Homily (Reflection) for the Memorial of Saint Charles Borromeo, B., (04th November, 2017) on the Gospel and the Memorial
(Saturday of the Thirtieth Week in Ordinary Time (I))
Ps 93:12-15.17-18. (R. v.14);
Saint Charles Borromeo (2nd October, 1538 – 3rd November, 1584) dedicated himself to a life of service to the Church at the age of 12. Life sped up for him after his uncle became Pope Pius IV on 25th December, 1559. The new pope invited him to Rome and appointed him a cardinal-deacon that came with the job of assisting and advising the pope. He was made a cardinal a month later. His appointment as the administrator of the Archdiocese of Milan in 1560 helped him decide that the Lord was calling him to the priesthood. Against the urge to preserve the family name after the death of his brother in 1562, he was ordained a priest on 4th September, 1563, consecrated a bishop on 7th December, 1563, and became the Archbishop of Milan on 12th May, 1564. He provided education to many clergy he saw as ignorant as a way of reforming the church, and also founded schools and seminaries, and stopped the selling of indulgences. Charles Borromeo went deep into debt feeding the starving people when famine struck Milan in 1576. Pope Paul V beatified him on 12th May, 1602, and also canonized him on 1st November, 1610. He is the patron saint of bishops, catechists, Lombardy, Italy, Monterey, California, cardinals, seminarians, spiritual leaders, and Sao Carlos in Brazil.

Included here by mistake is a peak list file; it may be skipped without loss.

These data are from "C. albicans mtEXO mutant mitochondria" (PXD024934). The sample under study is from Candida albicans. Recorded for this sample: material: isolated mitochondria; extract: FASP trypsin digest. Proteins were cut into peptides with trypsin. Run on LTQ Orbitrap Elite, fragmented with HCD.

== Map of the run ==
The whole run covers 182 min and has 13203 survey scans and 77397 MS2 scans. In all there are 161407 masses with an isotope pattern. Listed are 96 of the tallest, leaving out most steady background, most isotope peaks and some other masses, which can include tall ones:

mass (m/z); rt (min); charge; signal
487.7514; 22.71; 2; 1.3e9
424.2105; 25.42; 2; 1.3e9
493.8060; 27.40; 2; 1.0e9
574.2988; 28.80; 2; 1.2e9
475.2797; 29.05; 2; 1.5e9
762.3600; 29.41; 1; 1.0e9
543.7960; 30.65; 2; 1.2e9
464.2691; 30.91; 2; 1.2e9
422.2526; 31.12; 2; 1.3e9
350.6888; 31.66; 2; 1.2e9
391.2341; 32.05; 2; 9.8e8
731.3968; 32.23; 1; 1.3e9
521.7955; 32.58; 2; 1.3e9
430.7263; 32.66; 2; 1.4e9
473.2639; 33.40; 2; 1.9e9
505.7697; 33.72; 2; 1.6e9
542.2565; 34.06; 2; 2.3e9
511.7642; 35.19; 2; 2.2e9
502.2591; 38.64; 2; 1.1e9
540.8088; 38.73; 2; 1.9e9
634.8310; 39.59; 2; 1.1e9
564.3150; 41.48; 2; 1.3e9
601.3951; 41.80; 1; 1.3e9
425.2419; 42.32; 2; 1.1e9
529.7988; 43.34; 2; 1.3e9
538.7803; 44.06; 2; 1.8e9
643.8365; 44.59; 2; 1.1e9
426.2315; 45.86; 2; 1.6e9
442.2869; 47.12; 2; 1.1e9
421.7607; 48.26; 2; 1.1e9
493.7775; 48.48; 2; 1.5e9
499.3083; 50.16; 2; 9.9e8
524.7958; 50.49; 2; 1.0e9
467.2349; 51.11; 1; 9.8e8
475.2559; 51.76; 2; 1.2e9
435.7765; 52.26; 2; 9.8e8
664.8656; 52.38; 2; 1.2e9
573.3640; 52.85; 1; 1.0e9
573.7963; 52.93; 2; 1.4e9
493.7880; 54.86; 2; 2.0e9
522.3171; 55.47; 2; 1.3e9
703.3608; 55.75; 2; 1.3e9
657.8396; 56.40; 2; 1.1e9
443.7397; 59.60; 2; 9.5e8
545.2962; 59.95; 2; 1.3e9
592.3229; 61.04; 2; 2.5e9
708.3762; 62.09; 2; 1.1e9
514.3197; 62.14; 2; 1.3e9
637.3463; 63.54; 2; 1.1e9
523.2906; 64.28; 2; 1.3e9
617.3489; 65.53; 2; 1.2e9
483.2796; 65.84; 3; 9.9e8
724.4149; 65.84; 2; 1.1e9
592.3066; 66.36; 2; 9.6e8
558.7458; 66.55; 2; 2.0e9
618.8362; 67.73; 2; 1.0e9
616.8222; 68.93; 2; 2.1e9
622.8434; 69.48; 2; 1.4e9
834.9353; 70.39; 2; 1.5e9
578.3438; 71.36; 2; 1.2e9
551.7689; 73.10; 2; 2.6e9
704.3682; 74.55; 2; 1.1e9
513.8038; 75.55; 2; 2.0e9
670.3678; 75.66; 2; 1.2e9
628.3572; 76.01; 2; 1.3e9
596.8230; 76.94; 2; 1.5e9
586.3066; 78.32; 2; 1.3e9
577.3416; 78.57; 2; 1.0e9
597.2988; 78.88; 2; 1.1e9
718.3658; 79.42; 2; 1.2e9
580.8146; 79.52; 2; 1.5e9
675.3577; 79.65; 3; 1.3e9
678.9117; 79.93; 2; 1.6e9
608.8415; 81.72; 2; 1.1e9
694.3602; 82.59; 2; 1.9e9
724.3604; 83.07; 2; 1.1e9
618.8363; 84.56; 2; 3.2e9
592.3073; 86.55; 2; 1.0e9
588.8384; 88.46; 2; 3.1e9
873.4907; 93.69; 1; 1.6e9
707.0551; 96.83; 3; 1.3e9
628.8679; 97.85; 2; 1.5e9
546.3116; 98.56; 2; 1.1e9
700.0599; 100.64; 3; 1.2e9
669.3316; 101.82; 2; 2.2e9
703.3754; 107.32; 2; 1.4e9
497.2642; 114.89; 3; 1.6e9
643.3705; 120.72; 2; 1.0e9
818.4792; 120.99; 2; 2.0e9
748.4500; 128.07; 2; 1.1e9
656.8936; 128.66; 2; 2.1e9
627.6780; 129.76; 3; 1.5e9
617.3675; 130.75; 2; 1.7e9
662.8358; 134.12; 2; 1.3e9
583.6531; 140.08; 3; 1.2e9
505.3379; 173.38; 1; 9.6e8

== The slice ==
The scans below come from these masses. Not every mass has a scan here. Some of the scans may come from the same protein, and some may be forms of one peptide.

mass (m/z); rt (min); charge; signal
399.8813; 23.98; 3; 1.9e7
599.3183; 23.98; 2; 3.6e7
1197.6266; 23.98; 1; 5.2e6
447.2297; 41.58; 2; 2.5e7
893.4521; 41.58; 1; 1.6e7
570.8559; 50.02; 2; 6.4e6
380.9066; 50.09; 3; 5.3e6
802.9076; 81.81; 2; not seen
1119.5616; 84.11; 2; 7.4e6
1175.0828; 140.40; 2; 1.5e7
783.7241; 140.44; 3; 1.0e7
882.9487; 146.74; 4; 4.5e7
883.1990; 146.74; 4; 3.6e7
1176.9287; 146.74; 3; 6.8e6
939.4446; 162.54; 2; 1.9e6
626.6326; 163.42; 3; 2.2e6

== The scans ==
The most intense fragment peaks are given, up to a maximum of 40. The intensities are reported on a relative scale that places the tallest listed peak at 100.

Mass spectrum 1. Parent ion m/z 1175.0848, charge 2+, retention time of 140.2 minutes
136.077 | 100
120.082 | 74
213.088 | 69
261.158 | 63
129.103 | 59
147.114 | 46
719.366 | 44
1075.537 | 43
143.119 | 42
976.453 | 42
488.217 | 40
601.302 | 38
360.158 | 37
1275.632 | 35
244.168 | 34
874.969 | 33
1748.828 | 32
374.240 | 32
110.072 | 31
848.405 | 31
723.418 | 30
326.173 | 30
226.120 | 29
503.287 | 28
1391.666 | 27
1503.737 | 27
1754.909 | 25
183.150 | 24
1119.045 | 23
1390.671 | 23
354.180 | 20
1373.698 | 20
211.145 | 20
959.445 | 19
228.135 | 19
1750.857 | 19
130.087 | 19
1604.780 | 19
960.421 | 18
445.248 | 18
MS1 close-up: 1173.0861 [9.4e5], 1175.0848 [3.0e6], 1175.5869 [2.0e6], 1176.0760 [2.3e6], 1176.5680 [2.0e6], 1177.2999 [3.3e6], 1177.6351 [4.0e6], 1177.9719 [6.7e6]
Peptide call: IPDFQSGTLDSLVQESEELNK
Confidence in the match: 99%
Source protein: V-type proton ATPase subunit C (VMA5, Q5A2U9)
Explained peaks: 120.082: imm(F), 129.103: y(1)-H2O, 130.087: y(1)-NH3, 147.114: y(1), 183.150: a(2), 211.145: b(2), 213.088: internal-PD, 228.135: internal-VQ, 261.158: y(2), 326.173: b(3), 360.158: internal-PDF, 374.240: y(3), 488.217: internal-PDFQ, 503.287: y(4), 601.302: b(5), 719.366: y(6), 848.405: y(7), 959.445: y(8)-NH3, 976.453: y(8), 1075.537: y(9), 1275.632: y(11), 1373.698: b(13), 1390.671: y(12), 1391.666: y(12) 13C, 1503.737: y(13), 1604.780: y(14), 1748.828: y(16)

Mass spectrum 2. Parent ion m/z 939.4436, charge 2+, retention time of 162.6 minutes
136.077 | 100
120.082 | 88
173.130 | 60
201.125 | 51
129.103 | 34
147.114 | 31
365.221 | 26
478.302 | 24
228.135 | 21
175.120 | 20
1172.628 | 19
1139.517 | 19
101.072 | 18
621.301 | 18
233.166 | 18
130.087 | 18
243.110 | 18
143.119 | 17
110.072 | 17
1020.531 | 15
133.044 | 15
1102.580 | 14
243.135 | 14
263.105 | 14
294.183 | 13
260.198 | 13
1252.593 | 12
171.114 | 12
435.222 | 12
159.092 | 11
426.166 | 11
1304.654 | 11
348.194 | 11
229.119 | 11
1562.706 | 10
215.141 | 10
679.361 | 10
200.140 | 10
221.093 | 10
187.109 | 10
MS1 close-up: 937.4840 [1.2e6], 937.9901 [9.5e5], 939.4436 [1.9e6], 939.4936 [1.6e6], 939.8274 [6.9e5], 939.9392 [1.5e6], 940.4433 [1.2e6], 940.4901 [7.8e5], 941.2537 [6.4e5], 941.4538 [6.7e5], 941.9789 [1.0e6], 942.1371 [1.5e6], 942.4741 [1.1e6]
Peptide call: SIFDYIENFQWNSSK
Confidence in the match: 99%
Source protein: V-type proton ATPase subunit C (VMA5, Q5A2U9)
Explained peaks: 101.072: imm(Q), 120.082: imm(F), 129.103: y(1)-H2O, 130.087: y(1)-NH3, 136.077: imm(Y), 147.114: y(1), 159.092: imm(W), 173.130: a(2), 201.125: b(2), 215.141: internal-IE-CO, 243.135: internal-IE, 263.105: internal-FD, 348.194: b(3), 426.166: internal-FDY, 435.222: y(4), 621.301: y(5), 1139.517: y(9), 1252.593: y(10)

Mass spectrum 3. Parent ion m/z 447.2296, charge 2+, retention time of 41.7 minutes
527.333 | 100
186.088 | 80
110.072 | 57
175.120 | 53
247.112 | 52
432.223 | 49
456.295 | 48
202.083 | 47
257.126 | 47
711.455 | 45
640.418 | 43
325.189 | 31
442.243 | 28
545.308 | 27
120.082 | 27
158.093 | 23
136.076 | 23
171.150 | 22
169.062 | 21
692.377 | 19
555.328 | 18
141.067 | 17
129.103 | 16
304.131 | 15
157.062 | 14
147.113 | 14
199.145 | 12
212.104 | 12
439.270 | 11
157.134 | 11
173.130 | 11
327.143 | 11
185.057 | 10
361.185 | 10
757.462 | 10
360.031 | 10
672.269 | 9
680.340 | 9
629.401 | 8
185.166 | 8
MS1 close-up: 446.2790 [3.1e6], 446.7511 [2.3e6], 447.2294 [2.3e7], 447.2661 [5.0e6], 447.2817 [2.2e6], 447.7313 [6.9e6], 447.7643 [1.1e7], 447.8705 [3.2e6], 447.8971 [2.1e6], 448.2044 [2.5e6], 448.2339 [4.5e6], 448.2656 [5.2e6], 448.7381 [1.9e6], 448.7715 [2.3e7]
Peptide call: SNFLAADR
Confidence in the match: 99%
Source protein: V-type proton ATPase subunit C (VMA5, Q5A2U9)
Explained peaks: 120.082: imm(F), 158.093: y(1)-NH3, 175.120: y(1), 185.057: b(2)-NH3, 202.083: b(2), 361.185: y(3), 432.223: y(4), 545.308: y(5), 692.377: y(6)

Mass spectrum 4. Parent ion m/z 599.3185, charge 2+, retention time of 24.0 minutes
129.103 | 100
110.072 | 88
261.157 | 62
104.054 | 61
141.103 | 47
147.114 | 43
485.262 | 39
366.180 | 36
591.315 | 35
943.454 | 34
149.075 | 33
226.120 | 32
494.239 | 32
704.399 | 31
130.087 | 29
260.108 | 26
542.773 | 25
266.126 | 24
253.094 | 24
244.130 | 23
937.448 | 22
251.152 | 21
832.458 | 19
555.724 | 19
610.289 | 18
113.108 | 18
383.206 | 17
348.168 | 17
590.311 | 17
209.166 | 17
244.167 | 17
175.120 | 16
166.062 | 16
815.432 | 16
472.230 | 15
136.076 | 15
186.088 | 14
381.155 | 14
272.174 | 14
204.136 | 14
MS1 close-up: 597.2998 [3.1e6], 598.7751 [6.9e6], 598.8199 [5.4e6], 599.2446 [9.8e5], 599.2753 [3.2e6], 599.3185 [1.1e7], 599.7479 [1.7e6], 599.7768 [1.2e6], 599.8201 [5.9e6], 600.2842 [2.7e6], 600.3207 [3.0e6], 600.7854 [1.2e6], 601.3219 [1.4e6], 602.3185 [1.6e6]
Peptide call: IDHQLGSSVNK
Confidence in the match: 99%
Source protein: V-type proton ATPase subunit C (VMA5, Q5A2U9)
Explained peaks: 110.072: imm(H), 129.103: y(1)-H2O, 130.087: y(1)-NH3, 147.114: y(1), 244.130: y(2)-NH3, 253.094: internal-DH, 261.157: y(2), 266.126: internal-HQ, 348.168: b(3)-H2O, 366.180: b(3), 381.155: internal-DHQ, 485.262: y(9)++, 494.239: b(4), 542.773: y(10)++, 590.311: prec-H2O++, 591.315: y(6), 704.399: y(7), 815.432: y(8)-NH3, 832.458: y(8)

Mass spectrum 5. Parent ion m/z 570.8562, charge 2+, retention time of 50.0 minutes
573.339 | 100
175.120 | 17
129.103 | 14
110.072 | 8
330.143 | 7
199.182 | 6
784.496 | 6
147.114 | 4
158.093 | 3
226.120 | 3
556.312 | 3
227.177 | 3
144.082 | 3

Topic: Consider others.
Jesus went to a Pharisee’s house for a meal in today’s gospel. He watched how the guests scrambled for places of honour. Jesus therefore advised them not to take the place of honour when invited for a wedding banquet to avoid being asked to vacate the place for someone more distinguished.
But why do people scramble for places of honour? They include pride, fear of uncertainty, and so on. I would like us to consider only the fear of uncertainty; not being sure that those at the lower places can get anything.
Whenever people have the opportunity of taking directly from anything common, many do either forget that it is qualified by common or the meaning of common. At public functions for instance, it is not uncommon to see people take food, meat, drinks, and so on as if they are for them alone. Those who handle public coffers are even worse because they do not suppose to touch it.
Today’s gospel challenges us to consider our brothers and sisters always. Should everyone be conscious of the feelings of others, the rush for places of honour among other things will drop.
Saint Charles Borromeo we celebrate today is a good manager. He did not only use his own fortune but also went into debts to feed the hungry. We must remember always that we shall give account to God.
Bible Reading: Phil 2:1-11.
Thought for today: Consider the common good.
Let us pray: God, give us a heart that will understand the needs of others – Amen.
Saint Charles Borromeo – Pray for us.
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